Coming into Benderson's radar now is the southwest corner of Stickney Point Road and U.S. 41. Not usually given to hyperbole, Burgher has high praise for its potential. While still early in planning, he foresees a mix of residential, retail, hotel and office uses at "what we believe to be one of the best available corners in the state."

The project, known previously as Siesta Point while being planned by another developer, could be valued at more than $350 million. It is planned for 25 acres that formerly housed a Shell gas station and Pine Shores Mobile Home Park. And with a medical office building near Sarasota Memorial Hospital, retail, office and hotels in Ellenton, plus six new retail projects in Naples, Benderson's enthusiasm about Southwest Florida is pervasive.

In fact, someone many would expect to be less trusting of such a large developer, County Commissioner Jon Thaxton, struggles to find anything to criticize about Benderson. Thaxton's was the lone vote against the University Town Center plans; he wanted guarantees of affordable housing and questioned allowing retail in an area set aside as a light industry/office employment center. But he says Benderson has involved the community in its plans, and prefers words such as "professional" and "thorough" to describe the Benderson staff he has met. "Sometimes I look at proposals that are half-baked. Not theirs. I was the lone vote against [University Town Center], but I can assure you that was not a reflection on the Benderson group. If I had to lose, which I saw that I did, the thought going through my mind was that at least it's [to] their company."


Current development projects.


Cooper Creek Office Park

Northwest corner of University Parkway and I-75 Type of development: Office/medical GLA (gross leasable area): 140,000 Features: Four 35,000-square-foot first-class office/medical buildings with available lake and nature preserve views. Start: Fall 2003 Completion: Two buildings complete, two buildings under construction

Ellis Building

1605 Main St. Type of development: Office/hotel GLA: 130,200 Features: This downtown Sarasota office building will undergo a facade and interior renovation along with the construction of a new 160-room hotel and parking garage. Start: TBA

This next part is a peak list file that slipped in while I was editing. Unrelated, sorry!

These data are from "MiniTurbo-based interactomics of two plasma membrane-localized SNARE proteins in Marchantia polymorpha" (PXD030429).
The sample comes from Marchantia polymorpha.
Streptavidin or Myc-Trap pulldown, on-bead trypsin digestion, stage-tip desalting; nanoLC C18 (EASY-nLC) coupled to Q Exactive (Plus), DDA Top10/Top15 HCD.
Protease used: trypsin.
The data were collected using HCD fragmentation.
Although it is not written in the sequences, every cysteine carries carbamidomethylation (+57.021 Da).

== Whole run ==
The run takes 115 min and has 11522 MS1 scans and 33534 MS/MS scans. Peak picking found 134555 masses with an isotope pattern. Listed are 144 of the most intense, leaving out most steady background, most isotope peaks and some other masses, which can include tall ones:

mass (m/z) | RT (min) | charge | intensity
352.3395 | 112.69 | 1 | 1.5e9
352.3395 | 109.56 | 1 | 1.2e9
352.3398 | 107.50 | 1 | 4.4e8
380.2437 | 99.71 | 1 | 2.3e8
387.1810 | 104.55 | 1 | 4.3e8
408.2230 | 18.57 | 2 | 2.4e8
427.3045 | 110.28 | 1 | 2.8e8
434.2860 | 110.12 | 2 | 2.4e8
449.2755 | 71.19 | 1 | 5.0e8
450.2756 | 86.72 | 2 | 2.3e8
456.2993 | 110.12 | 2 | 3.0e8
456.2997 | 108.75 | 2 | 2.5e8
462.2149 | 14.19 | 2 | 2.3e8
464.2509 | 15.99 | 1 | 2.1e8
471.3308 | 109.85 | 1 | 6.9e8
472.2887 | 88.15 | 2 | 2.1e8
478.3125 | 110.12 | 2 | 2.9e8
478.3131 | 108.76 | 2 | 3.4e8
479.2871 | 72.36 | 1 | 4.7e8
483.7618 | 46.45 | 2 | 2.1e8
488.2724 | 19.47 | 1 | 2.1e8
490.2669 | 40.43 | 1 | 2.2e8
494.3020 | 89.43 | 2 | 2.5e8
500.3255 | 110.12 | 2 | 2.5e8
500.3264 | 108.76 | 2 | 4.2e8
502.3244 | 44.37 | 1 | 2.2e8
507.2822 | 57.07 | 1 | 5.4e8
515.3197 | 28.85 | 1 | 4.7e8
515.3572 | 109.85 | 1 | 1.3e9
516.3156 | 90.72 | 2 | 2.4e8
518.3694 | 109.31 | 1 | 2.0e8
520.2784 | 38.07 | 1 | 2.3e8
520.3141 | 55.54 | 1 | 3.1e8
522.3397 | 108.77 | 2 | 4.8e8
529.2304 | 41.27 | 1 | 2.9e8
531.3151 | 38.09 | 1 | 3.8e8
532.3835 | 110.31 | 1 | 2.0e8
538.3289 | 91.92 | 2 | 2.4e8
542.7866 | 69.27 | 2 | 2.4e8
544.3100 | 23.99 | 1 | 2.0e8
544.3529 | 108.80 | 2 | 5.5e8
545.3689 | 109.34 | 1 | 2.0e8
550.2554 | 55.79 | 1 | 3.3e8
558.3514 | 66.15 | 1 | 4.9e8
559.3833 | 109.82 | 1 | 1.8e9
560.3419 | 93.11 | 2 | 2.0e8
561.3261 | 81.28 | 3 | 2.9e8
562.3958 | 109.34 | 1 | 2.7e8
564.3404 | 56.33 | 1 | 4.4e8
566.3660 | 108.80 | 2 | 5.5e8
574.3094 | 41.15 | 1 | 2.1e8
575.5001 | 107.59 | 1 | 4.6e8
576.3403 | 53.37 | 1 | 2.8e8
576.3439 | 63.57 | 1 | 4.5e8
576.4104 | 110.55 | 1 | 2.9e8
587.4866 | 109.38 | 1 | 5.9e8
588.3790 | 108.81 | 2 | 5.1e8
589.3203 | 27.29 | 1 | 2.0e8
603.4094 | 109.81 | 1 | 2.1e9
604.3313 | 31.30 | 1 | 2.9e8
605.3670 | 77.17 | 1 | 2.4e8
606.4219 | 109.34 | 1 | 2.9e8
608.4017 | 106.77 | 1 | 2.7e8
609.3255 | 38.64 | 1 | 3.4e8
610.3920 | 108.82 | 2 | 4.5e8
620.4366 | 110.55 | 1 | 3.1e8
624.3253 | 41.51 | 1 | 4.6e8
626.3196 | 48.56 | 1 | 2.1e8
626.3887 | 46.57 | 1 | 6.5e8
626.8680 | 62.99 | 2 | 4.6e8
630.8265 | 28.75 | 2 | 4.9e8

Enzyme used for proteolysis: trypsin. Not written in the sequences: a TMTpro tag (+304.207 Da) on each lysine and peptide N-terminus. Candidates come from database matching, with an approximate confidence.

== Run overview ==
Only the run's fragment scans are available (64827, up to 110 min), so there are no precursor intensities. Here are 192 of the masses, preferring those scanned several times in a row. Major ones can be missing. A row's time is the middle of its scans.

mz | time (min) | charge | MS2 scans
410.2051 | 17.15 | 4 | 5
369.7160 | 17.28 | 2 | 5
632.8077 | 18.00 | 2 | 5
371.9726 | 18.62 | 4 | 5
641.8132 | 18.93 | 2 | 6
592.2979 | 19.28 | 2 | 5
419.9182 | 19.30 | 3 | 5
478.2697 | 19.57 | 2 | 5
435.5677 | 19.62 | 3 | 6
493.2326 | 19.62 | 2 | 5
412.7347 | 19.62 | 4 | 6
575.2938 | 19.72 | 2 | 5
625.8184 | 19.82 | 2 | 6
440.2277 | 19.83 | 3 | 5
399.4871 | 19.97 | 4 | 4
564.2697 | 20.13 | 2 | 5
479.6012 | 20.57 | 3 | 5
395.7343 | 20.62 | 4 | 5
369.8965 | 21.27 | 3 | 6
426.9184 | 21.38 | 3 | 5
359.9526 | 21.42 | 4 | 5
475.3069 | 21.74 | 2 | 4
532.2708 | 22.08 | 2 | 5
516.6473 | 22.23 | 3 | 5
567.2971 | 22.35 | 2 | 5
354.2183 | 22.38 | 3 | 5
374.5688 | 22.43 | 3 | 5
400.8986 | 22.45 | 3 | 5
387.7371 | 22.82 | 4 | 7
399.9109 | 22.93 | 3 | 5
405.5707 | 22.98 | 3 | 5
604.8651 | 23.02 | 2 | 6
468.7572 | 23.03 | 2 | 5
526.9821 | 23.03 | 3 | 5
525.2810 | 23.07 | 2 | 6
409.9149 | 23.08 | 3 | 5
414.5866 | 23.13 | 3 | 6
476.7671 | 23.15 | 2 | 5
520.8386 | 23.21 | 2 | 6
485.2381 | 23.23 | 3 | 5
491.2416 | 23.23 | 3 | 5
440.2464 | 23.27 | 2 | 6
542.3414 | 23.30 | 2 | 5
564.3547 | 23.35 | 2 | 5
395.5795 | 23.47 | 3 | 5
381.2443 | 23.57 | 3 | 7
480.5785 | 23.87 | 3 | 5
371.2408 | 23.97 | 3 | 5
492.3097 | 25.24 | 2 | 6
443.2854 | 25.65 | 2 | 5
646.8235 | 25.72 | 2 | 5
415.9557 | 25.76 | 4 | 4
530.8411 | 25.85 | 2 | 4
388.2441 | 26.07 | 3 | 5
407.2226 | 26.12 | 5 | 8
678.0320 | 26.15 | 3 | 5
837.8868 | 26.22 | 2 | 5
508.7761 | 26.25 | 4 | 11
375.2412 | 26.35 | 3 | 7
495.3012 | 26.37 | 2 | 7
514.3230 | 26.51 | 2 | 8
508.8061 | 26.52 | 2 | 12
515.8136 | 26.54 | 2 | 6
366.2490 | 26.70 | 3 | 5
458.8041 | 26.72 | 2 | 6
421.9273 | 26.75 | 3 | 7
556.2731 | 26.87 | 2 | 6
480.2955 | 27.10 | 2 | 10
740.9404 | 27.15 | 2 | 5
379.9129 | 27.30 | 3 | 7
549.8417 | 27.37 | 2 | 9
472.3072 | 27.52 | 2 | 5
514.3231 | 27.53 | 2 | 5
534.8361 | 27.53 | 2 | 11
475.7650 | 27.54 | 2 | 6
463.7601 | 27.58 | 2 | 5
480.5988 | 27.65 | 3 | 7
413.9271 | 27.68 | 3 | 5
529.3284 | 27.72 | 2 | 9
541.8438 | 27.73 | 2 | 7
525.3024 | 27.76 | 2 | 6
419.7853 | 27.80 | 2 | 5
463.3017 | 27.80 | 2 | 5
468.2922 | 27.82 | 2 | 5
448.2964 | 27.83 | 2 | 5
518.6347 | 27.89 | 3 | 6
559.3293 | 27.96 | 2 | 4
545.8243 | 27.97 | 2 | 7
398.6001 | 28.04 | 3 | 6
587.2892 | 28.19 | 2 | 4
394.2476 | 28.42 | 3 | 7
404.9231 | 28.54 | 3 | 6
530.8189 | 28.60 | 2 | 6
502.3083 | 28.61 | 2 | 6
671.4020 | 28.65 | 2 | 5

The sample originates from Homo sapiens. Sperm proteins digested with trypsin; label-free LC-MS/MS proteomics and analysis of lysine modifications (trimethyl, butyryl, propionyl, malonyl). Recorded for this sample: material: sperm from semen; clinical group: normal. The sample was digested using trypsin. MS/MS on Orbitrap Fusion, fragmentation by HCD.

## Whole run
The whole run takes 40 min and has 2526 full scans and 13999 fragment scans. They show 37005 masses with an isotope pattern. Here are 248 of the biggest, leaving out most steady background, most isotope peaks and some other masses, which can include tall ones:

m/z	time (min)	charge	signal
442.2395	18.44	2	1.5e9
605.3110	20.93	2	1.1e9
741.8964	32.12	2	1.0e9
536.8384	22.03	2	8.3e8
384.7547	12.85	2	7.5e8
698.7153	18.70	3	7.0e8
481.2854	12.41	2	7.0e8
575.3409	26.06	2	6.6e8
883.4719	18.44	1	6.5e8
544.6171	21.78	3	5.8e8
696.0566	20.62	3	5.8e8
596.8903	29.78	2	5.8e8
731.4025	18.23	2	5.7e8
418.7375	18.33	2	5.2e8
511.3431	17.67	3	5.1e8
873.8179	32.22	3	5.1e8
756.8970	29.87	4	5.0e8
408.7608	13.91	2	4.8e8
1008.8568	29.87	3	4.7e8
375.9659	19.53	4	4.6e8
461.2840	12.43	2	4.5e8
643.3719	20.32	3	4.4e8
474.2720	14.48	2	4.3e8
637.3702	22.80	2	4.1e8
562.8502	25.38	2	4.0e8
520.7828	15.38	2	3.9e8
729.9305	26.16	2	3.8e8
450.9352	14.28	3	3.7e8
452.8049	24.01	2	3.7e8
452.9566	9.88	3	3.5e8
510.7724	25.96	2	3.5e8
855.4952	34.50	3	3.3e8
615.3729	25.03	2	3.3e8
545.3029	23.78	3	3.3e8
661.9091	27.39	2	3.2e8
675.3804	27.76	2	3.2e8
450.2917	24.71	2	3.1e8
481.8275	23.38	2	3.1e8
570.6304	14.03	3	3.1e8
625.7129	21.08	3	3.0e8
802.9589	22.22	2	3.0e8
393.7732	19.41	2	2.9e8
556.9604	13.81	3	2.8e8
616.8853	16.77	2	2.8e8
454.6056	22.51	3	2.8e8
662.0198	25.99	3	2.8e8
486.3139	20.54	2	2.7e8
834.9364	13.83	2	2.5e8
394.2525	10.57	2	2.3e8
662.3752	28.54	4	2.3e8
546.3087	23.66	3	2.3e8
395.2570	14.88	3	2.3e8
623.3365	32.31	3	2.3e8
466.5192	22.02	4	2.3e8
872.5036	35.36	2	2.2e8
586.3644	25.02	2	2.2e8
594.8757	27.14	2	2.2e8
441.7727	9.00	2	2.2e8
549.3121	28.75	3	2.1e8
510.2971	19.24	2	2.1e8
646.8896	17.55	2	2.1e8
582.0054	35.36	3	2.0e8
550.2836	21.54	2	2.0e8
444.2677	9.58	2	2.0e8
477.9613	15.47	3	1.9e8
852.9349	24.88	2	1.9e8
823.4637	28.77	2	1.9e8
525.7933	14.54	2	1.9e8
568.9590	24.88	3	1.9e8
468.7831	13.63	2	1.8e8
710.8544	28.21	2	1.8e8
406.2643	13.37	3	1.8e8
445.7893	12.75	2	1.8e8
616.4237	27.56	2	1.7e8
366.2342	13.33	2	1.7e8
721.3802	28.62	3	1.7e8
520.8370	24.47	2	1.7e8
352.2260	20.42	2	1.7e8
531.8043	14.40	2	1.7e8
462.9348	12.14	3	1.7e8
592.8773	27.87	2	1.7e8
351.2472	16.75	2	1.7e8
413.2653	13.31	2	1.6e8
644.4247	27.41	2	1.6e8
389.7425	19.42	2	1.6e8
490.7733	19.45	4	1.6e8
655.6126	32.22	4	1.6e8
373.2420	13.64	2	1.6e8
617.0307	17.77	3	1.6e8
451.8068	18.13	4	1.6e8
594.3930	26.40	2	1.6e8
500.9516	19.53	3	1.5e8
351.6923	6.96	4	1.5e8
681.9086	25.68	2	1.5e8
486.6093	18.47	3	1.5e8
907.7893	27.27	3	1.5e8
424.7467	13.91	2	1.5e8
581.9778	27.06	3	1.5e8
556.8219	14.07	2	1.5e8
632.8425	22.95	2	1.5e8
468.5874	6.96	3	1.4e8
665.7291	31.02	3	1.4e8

Airport Business Center

Southeast corner of Whitfield Avenue and S.R. 683 (15th Street East) Type of development: Office/industrial GLA: 82,400 Start: Spring 2003 Completion: Spring 2005

Sarasota-Bradenton Commerce Center

Southeast corner of Whitfield Avenue and S.R. 683 (15th Street East) Type of development: Office/industrial GLA: 679,700 Start: Fall 2000 Completion: Spring 2006

North Port

Southeast corner of Toledo Blade Boulevard and I-75 (Exit 179) Type of development: Office park GLA: 40,000 Features: Six office buildings, ranging from 4,800 square feet to 9,600 square feet, on a campus-like setting Start: Fall 2005 Completion: Fall 2006

The Woodlands Office Park


Southwest corner of University Parkway and I-75 (Exit 213) Type of development: Mixed-use GLA: 1.5 million square feet of retail/entertainment Features: Residential townhomes, condominiums, 360-room hotel, 150,000 square feet of office space integrated into Town Center. Start: Fall 2005 Completion: Fall 2008

University Town Center (Landmark project)

Siesta Pointe

Northwest corner of U.S. 41 and Stickney Point Road Type of development: Mixed-use residential/retail/office GLA: 350,000 square feet of retail Features: Residential townhomes and condominiums, office space integrated into retail. Start: TBA

Lockwood Village

Southeast corner of Honore Avenue and 63rd Avenue East. Type of development: Retail GLA: 120,000 square feet Start: TBA


Northwest corner of U.S. 301 and I-75 (Exit 224) Type of development: Retail/hotel/office GLA: 450,000 square feet of retail Start: Fall 2006 Completion: Fall 2007

Ellenton Consumer Square

Creekside Oaks Shopping Center

Northeast corner of U.S. 301 and Erie Road Type of development: Retail GLA: 163,000 square feet of retail Start: Fall 2005 Completion: Fall 2007

North Port

North Port Consumer Square/Panacea DRI (Partnership with Pat Neal)